The Parish Plan Report and Action Plan were distributed to every household and copies were sent to various service providers, including Suffolk Coastal District Council, Suffolk County Council, Environment Agency, District Councillor Hart, County Councillor Howard and PC Miller. Parham Parish Council adopted the Action Plan at their meeting on the 11th January 2005.
By 2012 all action points had been tackled.
For some fascinating historical records from the village including photographs and newspaper articles, please look at this Facebook page
(NB you don't need to be a member of Facebook to view the page).
To celebrate the Millennium, Parham produced a publication called Parham Parish Scan. The first section of the book looks at Parham's history. A copy of the book can be obtained from Framlingham Library, Suffolk.
The history of the church can be found in a booklet in St Mary the Virgin Church, Parham.
IN 1870-72, John Marius Wilson's Imperial Gazetteer of England and Wales described Parham like this:-
PARHAM, a village and a parish in Plomesgate district, Suffolk. The village stands on the river Ore, adjacent to the Framlingham branch of the East Suffolk railway, 2 ¼ miles S S E of Framlingham; and has a station on the railway, and a post-office under Wickham-Market. The parish comprises 2, 212 acres. Real property, £3, 741. Pop. in 1851, 532; in 1861, 470. Houses, 101. The property is divided among a few. Old Parham Hall was the seat of the first Earl of Ufford; and passed to the Willoughbys and the Corrances. The living is a vicarage, united with the vicarage of Hackeston, in the diocese of Norwich. Value, £282.* Patron, F. Corrance, Esq. The church is tolerable; and there are a parochial school, and charities £9.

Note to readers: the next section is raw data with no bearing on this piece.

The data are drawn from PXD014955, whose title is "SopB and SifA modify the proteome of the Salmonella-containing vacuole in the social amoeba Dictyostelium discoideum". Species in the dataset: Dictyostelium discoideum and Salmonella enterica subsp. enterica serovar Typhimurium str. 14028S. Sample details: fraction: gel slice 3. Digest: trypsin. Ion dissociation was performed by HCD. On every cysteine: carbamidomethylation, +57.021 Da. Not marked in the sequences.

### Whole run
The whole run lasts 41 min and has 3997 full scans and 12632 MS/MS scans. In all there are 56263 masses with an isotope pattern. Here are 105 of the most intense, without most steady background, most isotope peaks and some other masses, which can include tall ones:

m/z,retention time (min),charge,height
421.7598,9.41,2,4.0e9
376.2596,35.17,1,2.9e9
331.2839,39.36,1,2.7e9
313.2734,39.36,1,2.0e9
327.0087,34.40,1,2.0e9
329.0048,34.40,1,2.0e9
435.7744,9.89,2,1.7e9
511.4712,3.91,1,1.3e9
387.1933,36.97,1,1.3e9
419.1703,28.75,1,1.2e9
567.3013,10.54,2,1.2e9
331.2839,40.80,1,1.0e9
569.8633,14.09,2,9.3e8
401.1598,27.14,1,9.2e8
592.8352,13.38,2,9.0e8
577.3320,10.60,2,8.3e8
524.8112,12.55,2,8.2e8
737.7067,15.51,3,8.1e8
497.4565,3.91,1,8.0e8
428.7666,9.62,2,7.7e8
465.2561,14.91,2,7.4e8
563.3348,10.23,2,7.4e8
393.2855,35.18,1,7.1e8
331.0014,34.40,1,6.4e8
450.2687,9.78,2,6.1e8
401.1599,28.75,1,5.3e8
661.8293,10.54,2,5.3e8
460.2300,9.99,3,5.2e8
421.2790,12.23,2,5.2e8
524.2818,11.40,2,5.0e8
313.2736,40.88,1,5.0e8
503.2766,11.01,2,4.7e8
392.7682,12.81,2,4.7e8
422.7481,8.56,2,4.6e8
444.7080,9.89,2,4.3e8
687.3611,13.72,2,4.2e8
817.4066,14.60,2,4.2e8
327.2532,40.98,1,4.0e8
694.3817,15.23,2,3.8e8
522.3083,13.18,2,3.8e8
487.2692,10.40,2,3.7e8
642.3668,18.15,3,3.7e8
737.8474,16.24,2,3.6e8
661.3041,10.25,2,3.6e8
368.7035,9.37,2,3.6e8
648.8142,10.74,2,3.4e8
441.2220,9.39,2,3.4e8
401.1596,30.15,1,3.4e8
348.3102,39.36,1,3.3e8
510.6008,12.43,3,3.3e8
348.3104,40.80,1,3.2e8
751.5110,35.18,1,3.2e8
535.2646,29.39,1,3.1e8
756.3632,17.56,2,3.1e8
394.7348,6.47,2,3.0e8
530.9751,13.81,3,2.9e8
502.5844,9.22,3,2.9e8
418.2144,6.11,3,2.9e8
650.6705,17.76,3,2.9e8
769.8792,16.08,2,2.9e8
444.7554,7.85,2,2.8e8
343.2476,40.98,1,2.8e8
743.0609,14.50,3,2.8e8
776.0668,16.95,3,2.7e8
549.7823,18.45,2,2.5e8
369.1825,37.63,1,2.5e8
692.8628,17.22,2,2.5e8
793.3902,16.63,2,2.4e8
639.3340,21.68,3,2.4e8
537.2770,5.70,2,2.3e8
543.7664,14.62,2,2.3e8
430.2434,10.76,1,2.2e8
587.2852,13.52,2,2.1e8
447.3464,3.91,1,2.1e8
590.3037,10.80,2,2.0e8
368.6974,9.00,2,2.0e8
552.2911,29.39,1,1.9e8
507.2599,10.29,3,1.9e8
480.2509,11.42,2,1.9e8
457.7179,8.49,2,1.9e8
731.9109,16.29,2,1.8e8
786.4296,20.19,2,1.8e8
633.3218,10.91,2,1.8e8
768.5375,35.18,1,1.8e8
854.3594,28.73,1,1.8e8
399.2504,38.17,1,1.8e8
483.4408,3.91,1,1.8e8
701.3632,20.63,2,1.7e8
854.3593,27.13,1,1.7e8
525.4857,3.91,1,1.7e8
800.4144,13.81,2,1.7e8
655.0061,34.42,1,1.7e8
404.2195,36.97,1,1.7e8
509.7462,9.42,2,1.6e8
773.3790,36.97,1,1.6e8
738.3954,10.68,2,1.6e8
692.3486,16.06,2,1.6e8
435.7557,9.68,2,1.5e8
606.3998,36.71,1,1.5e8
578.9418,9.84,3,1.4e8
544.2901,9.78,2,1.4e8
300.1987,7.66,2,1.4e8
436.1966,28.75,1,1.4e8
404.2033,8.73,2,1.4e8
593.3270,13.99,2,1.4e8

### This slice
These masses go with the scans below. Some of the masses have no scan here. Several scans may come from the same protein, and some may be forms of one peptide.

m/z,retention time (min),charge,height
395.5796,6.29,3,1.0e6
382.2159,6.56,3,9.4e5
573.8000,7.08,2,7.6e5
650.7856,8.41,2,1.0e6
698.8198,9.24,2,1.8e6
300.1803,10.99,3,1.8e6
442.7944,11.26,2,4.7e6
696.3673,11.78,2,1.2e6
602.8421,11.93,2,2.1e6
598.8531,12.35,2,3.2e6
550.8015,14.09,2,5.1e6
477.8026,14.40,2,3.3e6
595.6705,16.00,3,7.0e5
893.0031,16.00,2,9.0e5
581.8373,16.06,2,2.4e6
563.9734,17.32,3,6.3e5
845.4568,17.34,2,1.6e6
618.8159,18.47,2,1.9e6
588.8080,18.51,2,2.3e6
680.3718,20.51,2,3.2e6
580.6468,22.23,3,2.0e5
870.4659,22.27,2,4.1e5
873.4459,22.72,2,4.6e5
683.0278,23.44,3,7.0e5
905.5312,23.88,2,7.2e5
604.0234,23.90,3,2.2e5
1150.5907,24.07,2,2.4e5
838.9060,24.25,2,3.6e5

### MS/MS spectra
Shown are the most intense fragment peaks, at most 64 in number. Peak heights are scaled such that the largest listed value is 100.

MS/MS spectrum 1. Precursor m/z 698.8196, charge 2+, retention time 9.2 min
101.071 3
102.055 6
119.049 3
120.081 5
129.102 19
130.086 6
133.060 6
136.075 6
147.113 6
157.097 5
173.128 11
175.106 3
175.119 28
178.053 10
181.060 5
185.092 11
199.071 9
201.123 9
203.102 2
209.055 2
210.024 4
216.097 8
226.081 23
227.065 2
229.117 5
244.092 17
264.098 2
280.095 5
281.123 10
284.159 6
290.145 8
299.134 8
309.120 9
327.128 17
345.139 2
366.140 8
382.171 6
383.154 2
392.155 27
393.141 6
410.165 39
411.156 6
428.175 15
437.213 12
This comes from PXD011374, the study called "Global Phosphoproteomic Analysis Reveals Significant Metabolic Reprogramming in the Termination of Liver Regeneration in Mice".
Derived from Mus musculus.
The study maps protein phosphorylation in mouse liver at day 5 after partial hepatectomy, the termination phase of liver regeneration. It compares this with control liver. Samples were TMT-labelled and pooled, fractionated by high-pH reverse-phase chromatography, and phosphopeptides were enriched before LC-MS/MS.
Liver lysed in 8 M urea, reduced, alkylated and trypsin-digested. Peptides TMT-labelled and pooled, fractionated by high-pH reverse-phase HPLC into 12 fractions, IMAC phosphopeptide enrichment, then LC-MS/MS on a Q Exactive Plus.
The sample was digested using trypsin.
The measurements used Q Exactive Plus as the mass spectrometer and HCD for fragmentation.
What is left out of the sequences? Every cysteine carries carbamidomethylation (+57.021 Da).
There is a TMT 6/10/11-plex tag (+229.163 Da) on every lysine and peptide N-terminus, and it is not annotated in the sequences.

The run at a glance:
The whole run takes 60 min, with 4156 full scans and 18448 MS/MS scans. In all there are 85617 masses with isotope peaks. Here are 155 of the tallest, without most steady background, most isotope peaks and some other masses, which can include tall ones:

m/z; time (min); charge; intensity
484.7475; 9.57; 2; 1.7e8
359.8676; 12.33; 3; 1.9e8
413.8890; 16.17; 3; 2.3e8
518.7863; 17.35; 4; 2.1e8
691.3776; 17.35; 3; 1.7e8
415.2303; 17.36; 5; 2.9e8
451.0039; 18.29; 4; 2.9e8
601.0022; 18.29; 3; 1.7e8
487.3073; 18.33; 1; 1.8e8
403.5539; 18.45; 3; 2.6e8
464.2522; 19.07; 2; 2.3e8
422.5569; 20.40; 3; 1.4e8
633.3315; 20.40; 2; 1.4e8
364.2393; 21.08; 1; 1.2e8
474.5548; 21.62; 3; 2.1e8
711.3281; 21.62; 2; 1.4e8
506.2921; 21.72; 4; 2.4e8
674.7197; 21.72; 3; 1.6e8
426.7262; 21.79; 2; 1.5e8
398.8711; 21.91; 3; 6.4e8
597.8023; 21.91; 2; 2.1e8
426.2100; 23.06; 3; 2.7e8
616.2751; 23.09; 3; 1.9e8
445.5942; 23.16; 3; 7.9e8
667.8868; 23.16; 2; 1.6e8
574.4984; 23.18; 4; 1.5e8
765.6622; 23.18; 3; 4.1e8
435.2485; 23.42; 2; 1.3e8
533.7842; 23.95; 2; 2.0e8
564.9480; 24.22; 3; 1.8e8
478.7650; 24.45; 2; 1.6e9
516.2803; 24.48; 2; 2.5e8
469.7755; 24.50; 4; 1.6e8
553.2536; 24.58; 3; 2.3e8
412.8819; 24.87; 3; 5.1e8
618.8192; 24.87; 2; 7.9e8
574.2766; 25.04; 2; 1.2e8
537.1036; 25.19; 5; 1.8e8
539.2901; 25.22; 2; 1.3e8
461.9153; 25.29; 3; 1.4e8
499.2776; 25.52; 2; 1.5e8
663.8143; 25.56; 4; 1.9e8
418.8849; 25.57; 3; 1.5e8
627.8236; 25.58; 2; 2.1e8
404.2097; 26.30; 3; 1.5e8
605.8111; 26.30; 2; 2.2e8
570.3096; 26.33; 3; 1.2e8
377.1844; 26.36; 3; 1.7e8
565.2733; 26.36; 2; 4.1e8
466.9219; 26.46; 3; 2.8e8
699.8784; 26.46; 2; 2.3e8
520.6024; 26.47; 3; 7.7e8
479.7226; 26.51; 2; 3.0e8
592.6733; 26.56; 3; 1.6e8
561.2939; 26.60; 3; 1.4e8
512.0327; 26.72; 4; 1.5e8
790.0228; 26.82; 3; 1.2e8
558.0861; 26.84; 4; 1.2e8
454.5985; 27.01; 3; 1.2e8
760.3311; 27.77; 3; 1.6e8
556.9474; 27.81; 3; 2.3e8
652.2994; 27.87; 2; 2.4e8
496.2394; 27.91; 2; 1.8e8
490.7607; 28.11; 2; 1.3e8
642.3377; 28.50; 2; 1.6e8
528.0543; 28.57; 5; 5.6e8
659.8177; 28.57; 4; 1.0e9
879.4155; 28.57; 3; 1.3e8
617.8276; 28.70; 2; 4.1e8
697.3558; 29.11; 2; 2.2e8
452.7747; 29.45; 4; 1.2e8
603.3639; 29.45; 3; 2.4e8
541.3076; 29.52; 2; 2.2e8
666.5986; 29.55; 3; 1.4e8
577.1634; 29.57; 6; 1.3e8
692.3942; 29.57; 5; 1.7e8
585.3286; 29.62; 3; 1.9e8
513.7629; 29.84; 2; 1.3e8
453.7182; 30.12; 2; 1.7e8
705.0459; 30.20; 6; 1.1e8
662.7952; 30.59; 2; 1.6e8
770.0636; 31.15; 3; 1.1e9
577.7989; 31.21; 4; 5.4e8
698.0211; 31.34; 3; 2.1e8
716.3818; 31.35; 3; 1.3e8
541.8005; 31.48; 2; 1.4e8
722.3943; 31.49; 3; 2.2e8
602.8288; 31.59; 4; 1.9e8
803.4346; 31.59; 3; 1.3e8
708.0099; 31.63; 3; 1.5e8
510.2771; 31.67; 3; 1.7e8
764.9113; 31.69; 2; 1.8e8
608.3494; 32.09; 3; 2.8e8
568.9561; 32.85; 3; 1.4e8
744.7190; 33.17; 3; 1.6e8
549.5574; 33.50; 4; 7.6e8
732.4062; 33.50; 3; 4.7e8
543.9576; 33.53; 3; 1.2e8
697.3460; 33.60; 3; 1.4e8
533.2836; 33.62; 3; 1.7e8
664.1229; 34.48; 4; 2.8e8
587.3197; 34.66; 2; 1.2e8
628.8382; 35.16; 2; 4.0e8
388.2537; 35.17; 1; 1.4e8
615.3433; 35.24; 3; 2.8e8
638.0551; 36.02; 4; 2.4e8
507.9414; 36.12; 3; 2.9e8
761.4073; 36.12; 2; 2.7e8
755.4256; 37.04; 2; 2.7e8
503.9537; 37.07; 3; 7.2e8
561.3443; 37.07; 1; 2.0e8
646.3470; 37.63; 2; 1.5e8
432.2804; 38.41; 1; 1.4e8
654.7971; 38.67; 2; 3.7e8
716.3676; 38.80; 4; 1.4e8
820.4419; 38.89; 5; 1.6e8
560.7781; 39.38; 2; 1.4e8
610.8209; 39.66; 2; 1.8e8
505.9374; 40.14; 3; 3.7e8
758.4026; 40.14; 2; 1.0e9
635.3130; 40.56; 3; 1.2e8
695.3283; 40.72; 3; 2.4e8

GB Historical GIS / University of Portsmouth, History of Parham in Suffolk Coastal | Map and description, A Vision of Britain through Time. URL: http://www.visionofbritain.org.uk/place/7593
(Date accessed: 06th March 2017)
"PARHAM, a parish in the hundred of Plomesgate, county Suffolk, 2 ½ miles S.E. of Framlingham, and 7 N. by E. of Woodbridge. It is a station on the East Suffolk section of the Great Eastern railway. Wickham Market is its post town. The village, which is of small extent, and chiefly agricultural, is situated on the river Alde. Parham formerly belonged to the Uffords, Earls of Suffolk, from whom it came to the Lords Willoughby, of Parham, who had an Elizabethan mansion here, called Parham Hall, now converted into a farmhouse. The impropriate tithes have been commuted for a rent-charge of £168, and the vicarial for £176 13s. The living is a vicarage* annexed to that of Hacheston, in the diocese of Norwich, value £299. The church, dedicated to St. Mary, has a square tower, built by William de Ufford, Earl of Suffolk, in the 14th century. It contains a carved screen and painted E. window. The register dates from 1538. The parochial charities produce about £9 per annum. There is a parochial school for both sexes. The poet Crabbe resided for many years at Parham Lodge."
Description from The National Gazetteer of Great Britain and Ireland (1868)